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#67391 - 02/11/13 08:56 PM Help in Climbing/Leading Roofs
tallgirlnyc Offline

Registered: 05/12/08
Posts: 194
Loc: Cold Spring NY
I have some trouble leading roofs/overhangs. (To be honest, mostly what I lead are overhangs).
Even in the gym, approaching an overhang I start to psych myself out, start slowing down, losing confidence.

I am 6'1" and often feel like my center of gravity is about forty feet from my hands.
A few of the overhangs that don't give me trouble..1st pitch of Modern Times, 2nd pitch of Stop the Presses Mr. Williams. Overhangs that do give me trouble...No Picnic, 3rd pitch of Maria, 1st pitch Tequila Mockingbird, 2nd pitch Drunkards Delight...I could go on indefinitely.

My question is: Any suggestions or strategies for getting better at roofs/overhangs? Anyone else struggled and overcome?

Any and all help appreciated. Thanks!


#67392 - 02/11/13 09:11 PM Re: Help in Climbing/Leading Roofs [Re: tallgirlnyc]
oenophore Offline
Carpal Tunnel

Registered: 09/24/01
Posts: 5981
Loc: 212 land
I suspect that there will be quite a few tips you'll get and they will differ. Weightlifting worked for me in my day. I also suspect that being strong helped my mind, especially conquering fear of failure due to lack of endurance. I've seen people weaker than me do better than me on overhangs and roofs due just due to mind over matter. And, alas, I offer no tips about that.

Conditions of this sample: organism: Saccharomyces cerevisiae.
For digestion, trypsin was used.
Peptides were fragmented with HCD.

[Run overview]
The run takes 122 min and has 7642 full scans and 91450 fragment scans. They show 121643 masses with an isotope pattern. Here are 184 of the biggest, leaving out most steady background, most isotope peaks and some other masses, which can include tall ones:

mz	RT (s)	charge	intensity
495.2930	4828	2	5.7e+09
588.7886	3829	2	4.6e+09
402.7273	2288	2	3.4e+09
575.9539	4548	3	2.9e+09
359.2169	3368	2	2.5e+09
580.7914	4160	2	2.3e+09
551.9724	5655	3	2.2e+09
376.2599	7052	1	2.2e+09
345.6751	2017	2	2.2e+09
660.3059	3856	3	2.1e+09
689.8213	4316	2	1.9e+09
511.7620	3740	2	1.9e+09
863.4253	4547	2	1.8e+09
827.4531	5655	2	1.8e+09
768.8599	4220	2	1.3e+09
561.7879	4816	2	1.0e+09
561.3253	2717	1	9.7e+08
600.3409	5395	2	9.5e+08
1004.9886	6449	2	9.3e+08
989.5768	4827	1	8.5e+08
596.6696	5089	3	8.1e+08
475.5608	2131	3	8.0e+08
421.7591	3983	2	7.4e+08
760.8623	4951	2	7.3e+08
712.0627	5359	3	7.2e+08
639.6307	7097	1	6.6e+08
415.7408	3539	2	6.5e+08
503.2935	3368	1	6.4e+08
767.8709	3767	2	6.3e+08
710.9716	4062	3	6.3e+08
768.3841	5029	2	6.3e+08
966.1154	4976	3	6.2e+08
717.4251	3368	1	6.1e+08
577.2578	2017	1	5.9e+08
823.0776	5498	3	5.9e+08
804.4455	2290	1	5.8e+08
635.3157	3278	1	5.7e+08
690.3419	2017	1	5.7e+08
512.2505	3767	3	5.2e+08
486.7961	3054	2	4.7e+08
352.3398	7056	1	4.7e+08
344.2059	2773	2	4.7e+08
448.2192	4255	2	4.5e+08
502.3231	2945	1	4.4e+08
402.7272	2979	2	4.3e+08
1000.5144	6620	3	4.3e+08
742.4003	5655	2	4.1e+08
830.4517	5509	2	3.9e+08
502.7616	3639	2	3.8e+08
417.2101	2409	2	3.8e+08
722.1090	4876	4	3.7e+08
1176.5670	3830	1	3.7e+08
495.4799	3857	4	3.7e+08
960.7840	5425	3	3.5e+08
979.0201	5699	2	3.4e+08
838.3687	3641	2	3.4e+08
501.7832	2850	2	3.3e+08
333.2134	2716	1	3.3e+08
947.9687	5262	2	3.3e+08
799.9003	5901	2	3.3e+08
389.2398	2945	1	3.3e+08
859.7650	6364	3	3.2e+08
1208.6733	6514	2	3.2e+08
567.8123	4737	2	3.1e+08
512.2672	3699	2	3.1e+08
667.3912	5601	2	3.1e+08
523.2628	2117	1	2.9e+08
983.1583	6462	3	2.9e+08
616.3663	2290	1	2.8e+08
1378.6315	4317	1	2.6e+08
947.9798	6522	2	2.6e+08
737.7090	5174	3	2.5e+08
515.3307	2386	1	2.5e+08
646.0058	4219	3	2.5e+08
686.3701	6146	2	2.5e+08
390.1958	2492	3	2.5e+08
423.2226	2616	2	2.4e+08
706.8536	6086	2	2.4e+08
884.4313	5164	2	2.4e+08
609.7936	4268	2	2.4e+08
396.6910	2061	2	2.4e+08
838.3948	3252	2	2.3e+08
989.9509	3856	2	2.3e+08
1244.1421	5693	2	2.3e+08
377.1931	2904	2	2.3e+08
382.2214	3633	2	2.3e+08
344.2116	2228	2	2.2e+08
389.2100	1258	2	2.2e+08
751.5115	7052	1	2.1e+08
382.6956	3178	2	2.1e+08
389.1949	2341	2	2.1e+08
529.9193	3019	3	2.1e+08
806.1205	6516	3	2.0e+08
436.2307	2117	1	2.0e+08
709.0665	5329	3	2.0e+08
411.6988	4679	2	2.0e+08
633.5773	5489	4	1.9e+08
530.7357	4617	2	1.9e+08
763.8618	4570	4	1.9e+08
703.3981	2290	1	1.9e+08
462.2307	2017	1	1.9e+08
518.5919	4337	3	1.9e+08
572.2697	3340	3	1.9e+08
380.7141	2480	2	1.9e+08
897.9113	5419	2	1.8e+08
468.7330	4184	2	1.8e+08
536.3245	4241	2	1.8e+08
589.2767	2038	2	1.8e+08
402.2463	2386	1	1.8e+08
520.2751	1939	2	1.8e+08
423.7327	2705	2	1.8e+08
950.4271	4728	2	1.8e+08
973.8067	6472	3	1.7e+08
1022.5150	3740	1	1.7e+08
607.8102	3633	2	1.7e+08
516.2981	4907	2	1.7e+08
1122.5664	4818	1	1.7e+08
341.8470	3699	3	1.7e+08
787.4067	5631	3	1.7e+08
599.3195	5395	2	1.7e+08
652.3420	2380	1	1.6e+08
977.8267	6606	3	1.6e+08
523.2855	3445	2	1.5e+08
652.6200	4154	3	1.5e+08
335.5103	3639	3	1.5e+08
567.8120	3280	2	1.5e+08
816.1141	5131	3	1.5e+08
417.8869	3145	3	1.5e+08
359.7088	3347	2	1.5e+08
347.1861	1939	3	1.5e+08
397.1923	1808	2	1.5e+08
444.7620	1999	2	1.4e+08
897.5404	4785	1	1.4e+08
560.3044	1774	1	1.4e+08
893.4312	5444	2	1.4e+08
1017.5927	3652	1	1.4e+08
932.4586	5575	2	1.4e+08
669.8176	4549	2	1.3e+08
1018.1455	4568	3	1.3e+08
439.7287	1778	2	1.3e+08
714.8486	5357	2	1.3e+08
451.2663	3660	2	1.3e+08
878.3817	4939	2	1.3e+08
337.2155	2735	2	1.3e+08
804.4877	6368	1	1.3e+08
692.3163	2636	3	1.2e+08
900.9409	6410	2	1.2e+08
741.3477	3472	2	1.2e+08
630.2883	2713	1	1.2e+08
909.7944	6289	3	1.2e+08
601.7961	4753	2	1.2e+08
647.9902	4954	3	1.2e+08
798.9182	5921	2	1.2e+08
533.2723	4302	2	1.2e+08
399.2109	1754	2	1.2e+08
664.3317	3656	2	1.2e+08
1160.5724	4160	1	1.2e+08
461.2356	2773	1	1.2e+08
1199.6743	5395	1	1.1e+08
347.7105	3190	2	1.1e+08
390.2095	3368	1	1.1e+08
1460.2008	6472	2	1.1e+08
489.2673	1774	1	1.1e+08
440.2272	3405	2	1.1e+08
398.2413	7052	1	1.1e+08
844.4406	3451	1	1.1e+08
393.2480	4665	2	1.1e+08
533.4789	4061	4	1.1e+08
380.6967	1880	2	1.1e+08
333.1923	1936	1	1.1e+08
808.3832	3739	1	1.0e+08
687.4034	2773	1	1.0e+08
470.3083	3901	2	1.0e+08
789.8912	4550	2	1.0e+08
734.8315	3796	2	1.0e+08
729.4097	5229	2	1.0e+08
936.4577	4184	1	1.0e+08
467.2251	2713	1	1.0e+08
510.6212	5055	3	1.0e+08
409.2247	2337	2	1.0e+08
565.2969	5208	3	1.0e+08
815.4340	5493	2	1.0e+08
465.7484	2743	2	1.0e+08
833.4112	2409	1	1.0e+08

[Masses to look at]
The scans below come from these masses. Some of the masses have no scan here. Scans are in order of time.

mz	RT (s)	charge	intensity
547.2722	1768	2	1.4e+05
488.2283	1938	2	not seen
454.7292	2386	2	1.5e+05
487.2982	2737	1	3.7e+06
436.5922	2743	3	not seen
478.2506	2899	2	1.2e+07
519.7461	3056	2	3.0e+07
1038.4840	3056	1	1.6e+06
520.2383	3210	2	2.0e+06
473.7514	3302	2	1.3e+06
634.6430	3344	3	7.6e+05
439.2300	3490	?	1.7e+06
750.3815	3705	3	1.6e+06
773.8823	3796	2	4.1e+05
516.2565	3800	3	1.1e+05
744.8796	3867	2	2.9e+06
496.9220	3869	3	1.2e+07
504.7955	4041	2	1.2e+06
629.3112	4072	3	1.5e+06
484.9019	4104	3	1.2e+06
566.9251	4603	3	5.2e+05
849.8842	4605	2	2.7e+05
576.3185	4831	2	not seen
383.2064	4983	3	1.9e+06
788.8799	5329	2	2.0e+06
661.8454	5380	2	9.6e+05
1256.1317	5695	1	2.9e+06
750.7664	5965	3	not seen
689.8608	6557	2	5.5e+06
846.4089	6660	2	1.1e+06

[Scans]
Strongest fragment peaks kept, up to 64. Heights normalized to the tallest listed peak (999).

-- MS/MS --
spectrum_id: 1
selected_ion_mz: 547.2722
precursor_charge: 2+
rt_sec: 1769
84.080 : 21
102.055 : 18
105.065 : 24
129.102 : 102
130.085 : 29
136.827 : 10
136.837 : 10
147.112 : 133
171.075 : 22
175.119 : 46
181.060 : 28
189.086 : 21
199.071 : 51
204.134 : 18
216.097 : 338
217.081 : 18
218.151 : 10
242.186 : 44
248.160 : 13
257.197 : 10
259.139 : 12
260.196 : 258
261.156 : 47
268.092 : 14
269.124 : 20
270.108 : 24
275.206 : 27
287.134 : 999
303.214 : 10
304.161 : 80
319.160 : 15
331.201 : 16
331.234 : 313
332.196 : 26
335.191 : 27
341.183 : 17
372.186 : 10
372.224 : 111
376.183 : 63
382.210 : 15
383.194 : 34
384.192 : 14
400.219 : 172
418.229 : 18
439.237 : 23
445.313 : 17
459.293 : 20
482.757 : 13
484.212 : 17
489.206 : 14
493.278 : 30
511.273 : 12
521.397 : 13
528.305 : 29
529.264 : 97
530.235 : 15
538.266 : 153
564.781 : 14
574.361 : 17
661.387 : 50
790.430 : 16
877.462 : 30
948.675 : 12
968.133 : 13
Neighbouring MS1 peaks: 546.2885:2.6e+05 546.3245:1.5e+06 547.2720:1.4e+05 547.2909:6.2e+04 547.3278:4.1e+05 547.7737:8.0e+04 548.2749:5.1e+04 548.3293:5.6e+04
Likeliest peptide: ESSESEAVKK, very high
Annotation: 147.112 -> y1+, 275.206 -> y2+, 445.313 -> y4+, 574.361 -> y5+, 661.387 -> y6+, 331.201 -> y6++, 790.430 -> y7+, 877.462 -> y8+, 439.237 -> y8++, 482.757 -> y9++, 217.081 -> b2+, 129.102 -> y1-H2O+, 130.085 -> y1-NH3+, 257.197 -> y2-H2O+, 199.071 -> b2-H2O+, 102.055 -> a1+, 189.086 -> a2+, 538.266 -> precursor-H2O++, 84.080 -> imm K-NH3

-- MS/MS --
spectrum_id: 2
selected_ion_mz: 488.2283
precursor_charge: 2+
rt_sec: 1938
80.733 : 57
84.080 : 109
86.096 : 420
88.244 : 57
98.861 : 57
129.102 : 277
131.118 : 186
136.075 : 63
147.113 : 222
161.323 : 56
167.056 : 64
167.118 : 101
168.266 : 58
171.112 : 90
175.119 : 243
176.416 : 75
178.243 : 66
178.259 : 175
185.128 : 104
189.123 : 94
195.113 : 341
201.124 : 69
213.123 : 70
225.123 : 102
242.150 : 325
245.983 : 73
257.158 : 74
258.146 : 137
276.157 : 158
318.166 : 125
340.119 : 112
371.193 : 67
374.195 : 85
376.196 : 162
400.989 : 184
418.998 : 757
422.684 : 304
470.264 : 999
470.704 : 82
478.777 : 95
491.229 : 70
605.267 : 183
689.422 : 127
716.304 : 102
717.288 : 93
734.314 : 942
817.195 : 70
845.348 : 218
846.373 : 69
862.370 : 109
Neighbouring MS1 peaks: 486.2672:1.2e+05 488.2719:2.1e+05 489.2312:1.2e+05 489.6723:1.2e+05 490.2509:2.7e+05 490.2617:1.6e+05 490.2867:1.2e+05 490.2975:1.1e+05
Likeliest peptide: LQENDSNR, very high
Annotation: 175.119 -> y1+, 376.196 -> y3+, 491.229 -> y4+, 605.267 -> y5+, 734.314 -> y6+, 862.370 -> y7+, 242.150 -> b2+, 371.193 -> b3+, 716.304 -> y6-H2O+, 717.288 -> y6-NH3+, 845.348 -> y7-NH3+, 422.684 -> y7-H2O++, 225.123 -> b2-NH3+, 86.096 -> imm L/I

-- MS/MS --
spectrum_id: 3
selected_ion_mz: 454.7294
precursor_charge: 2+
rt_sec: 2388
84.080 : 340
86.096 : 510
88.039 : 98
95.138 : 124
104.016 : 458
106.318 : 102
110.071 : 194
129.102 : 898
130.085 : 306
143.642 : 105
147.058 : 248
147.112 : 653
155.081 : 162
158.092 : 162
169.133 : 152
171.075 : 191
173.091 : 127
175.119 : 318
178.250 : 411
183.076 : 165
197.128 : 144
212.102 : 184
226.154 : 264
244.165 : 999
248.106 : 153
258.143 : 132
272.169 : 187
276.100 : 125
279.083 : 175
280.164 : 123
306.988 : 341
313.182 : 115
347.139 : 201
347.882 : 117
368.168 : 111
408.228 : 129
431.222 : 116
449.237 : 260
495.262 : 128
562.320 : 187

#67394 - 02/11/13 11:06 PM Re: Help in Climbing/Leading Roofs [Re: tallgirlnyc]
crimpy Offline

Registered: 07/02/11
Posts: 331
Loc: Wawarsing
more aggressive shoes?

#67395 - 02/12/13 12:11 AM Re: Help in Climbing/Leading Roofs [Re: crimpy]
Rickster Offline
old hand

Registered: 10/16/07
Posts: 853
Loc: Orange Cty, NY
Go back to the beginning. Spend some time on all those easier climbs with overlaps, overhangs etc.. Wrap your mind around the experience of turning your back to the ground, not being able to see what's up above you, or reaching "blindly" over the lip, getting your hips positioned properly under the overhang and then as you move around. Or that commitment necessary to move that first foot over the lip. There are after all many easy overhang climbs for getting more comfortable with the experience. A couple of days early in the season will pay dividends later. Good luck and enjoy.